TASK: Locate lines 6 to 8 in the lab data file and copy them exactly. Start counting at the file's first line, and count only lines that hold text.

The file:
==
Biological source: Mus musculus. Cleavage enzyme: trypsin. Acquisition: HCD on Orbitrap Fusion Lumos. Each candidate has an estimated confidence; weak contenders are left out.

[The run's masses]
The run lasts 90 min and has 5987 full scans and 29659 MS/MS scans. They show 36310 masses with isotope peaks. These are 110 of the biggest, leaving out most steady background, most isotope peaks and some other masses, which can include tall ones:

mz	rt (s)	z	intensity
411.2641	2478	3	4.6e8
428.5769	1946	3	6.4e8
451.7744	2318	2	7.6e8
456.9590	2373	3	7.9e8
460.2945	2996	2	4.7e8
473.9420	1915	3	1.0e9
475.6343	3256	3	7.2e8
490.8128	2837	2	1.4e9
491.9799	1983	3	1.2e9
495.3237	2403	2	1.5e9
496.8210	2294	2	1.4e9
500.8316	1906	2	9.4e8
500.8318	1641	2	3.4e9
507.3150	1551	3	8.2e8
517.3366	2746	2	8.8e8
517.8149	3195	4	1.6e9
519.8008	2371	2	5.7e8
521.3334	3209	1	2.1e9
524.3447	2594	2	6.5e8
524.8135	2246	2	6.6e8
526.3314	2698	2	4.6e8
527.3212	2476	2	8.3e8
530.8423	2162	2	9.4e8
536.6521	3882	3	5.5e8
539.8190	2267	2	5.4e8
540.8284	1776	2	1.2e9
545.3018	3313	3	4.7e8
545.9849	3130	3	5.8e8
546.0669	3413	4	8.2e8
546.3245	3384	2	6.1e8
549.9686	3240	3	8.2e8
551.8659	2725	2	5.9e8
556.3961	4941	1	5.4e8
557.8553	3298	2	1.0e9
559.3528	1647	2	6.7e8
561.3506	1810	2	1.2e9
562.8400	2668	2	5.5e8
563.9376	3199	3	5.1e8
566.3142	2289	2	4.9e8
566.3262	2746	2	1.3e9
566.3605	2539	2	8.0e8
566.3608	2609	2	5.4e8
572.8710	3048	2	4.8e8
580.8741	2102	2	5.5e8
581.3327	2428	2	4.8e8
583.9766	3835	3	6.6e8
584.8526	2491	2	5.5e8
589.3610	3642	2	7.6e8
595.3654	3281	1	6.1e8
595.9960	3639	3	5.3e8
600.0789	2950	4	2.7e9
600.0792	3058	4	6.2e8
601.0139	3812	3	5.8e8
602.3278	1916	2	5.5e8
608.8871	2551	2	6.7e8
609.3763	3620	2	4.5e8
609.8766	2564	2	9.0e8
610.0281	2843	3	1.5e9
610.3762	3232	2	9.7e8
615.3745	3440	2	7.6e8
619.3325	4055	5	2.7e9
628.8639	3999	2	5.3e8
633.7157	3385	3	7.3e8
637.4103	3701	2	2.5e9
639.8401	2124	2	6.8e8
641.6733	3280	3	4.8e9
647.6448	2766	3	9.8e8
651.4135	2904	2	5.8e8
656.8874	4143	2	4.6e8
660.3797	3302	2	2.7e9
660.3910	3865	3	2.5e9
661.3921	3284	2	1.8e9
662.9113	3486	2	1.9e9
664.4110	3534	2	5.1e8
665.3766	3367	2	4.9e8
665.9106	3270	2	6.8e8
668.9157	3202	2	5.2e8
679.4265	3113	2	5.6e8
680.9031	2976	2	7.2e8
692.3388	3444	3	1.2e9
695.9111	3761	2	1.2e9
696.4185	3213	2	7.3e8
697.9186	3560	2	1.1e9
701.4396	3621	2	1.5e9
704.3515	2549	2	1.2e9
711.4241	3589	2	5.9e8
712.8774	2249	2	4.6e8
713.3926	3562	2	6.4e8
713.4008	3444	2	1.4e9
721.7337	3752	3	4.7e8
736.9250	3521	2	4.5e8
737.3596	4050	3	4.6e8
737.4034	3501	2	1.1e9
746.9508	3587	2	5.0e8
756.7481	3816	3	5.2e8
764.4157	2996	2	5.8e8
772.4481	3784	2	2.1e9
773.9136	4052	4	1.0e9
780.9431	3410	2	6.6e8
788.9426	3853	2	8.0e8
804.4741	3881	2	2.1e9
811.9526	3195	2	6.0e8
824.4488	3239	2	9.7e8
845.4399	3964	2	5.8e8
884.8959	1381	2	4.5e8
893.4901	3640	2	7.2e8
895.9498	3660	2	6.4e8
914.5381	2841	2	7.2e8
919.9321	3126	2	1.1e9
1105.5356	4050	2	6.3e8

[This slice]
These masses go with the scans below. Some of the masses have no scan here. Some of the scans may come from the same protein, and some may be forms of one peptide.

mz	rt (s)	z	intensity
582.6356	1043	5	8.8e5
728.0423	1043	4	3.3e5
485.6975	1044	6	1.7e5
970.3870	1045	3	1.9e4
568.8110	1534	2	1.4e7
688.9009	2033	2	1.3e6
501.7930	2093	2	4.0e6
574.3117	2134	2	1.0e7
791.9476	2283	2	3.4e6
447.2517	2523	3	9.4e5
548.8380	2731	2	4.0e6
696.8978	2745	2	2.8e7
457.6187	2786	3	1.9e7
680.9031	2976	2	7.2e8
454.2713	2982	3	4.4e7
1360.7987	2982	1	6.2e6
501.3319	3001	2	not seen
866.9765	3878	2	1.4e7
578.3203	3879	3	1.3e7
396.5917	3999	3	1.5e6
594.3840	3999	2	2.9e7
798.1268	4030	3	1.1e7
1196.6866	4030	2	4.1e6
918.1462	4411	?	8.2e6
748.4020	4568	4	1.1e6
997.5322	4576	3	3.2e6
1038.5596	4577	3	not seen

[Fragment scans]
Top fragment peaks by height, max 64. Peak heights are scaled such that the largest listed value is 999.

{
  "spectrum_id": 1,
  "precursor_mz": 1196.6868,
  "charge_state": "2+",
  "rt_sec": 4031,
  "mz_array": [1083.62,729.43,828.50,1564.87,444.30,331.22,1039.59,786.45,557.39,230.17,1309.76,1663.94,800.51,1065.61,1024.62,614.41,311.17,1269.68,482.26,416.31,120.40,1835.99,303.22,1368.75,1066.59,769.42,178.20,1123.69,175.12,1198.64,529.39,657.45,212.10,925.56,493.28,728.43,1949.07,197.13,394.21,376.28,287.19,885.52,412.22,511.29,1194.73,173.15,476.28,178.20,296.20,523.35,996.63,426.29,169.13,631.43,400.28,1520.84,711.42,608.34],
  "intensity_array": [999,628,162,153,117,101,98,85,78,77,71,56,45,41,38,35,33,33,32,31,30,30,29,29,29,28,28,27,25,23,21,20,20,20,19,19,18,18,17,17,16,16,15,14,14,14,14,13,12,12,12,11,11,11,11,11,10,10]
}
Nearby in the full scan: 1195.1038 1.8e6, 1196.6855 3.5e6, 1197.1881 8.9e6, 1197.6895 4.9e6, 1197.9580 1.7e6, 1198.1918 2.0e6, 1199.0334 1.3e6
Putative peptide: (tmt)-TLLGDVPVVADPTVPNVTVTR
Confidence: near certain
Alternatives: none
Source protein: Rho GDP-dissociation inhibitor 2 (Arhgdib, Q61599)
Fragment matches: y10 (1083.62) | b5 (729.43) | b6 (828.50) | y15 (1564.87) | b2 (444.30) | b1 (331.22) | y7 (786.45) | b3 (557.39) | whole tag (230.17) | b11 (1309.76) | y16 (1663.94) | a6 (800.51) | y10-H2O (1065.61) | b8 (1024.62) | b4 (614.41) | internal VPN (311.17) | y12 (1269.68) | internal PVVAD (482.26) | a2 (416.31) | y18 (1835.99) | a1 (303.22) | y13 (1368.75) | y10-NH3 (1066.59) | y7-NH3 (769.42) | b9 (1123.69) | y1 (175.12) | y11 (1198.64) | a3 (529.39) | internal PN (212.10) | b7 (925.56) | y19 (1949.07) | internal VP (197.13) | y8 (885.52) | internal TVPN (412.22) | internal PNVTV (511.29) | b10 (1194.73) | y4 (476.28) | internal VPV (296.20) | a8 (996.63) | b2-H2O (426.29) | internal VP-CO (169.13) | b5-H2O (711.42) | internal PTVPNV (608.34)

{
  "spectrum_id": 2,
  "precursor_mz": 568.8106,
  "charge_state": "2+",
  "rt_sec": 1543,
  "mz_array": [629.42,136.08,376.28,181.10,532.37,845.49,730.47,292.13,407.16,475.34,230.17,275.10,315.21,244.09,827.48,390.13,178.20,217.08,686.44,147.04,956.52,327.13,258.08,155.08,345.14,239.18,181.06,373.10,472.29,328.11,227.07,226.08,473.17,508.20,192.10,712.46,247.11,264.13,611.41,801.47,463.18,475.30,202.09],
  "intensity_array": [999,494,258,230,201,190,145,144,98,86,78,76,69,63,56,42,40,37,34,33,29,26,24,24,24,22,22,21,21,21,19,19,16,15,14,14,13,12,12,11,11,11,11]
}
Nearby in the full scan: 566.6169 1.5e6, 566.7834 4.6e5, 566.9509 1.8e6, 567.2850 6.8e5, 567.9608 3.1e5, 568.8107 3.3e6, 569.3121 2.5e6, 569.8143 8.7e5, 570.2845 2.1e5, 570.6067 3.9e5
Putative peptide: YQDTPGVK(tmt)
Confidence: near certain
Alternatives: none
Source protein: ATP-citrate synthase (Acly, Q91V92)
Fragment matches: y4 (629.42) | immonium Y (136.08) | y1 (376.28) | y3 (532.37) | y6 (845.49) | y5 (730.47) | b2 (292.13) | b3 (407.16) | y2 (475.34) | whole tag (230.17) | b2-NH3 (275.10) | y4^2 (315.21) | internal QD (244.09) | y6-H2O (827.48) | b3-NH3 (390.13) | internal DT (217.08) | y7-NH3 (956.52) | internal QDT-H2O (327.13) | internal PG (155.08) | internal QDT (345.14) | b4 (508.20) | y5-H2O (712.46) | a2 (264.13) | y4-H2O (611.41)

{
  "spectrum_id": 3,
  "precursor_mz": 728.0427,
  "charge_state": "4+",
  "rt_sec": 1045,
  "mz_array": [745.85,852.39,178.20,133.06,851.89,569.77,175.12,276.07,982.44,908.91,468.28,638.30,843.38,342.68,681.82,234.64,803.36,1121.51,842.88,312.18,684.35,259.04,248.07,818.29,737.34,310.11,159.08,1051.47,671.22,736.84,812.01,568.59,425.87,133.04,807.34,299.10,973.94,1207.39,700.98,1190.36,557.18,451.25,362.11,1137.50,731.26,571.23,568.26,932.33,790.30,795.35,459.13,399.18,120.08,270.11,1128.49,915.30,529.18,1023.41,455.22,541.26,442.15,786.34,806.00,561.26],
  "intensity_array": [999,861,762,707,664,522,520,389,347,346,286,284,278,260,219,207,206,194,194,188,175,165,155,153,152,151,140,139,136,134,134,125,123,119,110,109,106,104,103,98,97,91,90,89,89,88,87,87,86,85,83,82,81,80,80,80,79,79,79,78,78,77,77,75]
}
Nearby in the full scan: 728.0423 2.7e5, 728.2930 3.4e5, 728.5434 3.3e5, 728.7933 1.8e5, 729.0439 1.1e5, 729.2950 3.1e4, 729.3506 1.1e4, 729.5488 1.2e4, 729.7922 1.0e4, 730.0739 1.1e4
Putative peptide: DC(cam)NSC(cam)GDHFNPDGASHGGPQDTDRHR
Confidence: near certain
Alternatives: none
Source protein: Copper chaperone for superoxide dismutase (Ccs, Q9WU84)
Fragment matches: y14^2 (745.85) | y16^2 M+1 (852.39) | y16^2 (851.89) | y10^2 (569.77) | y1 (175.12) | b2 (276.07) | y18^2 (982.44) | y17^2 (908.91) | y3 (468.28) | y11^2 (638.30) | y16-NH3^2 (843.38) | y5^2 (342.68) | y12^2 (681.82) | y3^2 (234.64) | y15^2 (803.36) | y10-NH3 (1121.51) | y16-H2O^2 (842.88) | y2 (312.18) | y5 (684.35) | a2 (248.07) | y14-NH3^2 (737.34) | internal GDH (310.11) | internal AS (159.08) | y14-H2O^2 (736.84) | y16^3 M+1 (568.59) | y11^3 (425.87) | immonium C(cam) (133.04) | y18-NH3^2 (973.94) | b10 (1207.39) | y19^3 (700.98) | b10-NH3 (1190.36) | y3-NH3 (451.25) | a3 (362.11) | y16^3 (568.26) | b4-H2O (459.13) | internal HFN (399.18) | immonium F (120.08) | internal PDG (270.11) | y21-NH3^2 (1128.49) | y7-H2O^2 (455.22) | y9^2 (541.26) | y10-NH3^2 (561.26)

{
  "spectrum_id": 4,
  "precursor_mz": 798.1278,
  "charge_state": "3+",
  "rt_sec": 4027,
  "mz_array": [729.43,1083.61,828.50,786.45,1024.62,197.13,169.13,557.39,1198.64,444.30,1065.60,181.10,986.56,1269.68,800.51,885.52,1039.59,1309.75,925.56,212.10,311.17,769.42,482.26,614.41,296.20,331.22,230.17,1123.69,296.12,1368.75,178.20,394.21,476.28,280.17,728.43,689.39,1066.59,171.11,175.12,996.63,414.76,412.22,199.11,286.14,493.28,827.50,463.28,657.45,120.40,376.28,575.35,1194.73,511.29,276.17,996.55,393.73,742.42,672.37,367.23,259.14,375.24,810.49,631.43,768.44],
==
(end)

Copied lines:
428.5769	1946	3	6.4e8
451.7744	2318	2	7.6e8
456.9590	2373	3	7.9e8